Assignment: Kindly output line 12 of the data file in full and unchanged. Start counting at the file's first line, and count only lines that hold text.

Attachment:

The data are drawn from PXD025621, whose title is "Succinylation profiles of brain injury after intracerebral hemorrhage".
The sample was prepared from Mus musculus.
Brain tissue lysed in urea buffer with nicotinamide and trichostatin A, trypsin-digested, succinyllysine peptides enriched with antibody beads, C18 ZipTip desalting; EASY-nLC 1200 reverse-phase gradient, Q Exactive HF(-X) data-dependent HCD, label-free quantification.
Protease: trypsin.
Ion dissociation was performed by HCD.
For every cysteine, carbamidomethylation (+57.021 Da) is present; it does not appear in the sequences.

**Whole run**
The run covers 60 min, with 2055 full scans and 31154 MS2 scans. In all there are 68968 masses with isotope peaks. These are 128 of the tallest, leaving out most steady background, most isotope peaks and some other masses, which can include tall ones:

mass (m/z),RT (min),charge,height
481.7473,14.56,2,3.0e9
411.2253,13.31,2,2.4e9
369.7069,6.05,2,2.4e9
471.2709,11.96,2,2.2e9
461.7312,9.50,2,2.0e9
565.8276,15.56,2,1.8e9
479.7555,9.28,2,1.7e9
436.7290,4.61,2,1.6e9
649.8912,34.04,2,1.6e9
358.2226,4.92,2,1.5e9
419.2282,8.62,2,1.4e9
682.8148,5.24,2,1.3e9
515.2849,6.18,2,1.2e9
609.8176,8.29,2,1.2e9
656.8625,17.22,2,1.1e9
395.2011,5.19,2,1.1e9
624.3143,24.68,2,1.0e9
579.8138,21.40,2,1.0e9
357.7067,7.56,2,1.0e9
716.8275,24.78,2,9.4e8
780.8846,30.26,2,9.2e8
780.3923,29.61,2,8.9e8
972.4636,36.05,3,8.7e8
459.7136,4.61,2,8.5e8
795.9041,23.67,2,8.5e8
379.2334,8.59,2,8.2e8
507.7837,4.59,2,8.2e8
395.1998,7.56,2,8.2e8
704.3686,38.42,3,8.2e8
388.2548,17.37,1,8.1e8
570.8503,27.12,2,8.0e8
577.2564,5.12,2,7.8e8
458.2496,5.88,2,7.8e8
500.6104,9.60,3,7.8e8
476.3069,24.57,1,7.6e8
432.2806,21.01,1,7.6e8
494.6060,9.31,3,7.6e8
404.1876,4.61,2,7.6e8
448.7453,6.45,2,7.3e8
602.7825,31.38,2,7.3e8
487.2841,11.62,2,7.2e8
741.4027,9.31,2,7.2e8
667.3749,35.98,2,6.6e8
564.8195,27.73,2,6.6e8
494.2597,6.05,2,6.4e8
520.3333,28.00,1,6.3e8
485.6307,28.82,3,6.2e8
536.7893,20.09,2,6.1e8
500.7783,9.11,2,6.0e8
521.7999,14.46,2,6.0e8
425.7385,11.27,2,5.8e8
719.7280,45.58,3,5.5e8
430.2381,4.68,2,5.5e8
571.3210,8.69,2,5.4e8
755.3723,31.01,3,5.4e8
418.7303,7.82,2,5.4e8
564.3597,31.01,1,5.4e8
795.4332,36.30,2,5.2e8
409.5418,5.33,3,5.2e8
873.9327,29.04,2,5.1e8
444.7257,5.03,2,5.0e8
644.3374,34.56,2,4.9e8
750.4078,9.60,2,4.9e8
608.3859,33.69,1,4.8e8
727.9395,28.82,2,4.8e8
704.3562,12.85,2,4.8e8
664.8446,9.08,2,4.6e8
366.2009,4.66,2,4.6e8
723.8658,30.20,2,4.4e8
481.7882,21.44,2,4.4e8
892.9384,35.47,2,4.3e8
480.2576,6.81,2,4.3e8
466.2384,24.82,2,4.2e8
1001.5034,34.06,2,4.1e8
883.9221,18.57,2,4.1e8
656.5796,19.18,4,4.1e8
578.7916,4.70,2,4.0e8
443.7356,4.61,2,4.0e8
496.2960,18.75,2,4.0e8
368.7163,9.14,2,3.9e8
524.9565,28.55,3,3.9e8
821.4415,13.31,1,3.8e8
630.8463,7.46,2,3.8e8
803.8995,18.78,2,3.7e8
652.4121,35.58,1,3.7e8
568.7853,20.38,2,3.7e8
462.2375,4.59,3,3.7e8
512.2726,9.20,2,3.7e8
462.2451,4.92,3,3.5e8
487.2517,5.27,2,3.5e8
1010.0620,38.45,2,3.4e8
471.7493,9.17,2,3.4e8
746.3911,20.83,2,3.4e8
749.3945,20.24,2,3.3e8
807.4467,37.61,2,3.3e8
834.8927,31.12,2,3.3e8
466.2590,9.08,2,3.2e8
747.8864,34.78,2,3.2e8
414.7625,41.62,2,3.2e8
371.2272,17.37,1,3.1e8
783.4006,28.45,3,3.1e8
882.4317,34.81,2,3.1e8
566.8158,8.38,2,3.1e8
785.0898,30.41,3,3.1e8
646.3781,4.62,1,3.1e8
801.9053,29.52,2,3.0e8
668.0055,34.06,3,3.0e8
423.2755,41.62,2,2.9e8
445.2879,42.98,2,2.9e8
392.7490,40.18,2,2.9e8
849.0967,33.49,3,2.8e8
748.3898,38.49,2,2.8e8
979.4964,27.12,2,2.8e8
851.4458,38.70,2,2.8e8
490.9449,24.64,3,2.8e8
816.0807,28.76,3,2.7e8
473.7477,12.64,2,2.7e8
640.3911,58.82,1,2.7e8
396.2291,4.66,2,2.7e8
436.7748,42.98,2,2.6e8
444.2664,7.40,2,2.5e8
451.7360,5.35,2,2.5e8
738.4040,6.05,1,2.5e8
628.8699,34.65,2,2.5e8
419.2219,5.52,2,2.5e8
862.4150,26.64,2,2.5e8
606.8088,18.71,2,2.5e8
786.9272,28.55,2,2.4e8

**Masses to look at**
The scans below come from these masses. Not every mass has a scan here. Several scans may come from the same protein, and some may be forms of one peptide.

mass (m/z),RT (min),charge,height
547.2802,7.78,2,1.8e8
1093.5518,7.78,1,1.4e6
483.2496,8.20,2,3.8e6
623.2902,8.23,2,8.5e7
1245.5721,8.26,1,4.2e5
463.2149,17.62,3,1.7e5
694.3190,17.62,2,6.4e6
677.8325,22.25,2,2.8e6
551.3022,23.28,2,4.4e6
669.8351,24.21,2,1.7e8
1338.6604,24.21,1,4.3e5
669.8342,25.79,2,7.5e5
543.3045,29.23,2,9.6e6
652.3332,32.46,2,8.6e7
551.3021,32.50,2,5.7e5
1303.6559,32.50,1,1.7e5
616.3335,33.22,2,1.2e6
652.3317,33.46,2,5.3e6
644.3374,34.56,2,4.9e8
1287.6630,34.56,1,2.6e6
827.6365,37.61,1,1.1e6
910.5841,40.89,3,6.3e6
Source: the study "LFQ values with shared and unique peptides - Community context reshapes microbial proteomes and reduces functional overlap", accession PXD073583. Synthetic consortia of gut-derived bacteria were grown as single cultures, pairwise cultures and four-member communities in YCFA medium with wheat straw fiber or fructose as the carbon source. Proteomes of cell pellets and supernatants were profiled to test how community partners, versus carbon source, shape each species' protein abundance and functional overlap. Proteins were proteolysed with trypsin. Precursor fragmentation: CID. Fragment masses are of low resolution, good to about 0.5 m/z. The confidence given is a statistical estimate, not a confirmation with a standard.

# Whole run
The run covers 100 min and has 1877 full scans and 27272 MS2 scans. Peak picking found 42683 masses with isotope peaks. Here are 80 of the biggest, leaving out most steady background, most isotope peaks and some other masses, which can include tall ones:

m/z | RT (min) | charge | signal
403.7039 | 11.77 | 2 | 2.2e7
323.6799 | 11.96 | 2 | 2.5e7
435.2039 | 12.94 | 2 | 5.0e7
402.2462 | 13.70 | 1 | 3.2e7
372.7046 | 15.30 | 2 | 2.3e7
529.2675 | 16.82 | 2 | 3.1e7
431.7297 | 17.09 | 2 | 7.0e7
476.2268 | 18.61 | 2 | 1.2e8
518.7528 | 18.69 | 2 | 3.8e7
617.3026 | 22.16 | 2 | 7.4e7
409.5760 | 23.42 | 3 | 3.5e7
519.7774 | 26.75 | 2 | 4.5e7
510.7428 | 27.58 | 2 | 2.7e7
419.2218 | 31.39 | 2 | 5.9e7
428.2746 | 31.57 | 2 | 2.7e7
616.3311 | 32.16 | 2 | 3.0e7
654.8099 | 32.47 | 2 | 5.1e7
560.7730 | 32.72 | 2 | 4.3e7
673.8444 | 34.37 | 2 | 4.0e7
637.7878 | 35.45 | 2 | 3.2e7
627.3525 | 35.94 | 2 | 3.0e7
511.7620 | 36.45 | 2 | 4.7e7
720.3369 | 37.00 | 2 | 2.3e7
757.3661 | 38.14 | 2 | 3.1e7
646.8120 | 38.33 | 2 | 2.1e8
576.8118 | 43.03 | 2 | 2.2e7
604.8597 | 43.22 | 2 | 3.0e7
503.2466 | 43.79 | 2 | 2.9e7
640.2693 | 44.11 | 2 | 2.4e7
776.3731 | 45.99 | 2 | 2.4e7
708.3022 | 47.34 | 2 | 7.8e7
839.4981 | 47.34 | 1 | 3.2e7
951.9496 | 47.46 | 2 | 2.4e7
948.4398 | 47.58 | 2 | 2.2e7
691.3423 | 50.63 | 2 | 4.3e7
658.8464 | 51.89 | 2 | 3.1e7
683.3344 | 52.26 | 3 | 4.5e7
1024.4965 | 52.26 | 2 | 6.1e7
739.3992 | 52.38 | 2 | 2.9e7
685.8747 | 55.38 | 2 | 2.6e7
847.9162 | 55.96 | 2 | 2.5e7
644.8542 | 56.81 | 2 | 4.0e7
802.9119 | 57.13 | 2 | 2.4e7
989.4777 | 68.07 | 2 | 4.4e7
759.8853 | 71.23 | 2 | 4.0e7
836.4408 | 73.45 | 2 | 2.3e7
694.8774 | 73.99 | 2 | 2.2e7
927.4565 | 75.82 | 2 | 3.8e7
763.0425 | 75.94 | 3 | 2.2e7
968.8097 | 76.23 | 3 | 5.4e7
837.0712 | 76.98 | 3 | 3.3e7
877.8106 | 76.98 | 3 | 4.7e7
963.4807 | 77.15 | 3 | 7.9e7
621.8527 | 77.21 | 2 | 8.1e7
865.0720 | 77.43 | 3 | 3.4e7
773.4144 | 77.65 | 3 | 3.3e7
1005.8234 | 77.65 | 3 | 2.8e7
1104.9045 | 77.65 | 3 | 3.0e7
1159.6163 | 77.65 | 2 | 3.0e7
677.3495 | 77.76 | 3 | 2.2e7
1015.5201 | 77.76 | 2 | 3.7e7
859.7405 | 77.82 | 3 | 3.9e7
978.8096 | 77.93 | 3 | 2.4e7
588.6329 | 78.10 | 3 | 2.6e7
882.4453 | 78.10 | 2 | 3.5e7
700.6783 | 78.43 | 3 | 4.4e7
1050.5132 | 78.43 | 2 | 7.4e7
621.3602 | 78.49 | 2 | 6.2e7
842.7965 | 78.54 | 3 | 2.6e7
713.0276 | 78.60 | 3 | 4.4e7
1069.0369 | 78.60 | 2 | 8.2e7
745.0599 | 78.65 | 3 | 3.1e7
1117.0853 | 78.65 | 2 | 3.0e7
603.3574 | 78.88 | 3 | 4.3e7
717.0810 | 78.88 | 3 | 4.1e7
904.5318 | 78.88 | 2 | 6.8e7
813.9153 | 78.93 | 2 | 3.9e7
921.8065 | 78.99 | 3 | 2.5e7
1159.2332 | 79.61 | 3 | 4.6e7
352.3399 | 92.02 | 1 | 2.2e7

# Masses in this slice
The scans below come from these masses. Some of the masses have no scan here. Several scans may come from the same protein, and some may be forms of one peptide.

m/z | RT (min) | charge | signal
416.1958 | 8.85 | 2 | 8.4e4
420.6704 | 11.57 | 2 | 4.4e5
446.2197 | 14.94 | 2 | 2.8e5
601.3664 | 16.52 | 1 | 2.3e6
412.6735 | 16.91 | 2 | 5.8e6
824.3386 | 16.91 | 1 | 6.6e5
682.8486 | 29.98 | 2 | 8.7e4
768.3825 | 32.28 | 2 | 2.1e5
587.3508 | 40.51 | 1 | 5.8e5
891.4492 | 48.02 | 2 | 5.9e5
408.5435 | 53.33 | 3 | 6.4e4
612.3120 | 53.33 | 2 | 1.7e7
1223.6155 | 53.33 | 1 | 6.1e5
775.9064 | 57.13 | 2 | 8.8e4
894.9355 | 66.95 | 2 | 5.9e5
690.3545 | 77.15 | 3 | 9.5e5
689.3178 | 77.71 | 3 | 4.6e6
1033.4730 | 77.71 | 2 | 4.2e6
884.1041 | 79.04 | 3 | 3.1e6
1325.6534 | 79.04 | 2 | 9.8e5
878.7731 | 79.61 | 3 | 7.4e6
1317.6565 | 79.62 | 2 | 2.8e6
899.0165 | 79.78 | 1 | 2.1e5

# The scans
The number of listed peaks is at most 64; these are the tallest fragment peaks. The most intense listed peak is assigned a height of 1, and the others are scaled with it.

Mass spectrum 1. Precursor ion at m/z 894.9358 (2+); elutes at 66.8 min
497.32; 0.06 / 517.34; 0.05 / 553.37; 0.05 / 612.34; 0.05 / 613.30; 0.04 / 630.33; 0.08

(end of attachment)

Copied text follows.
369.7069,6.05,2,2.4e9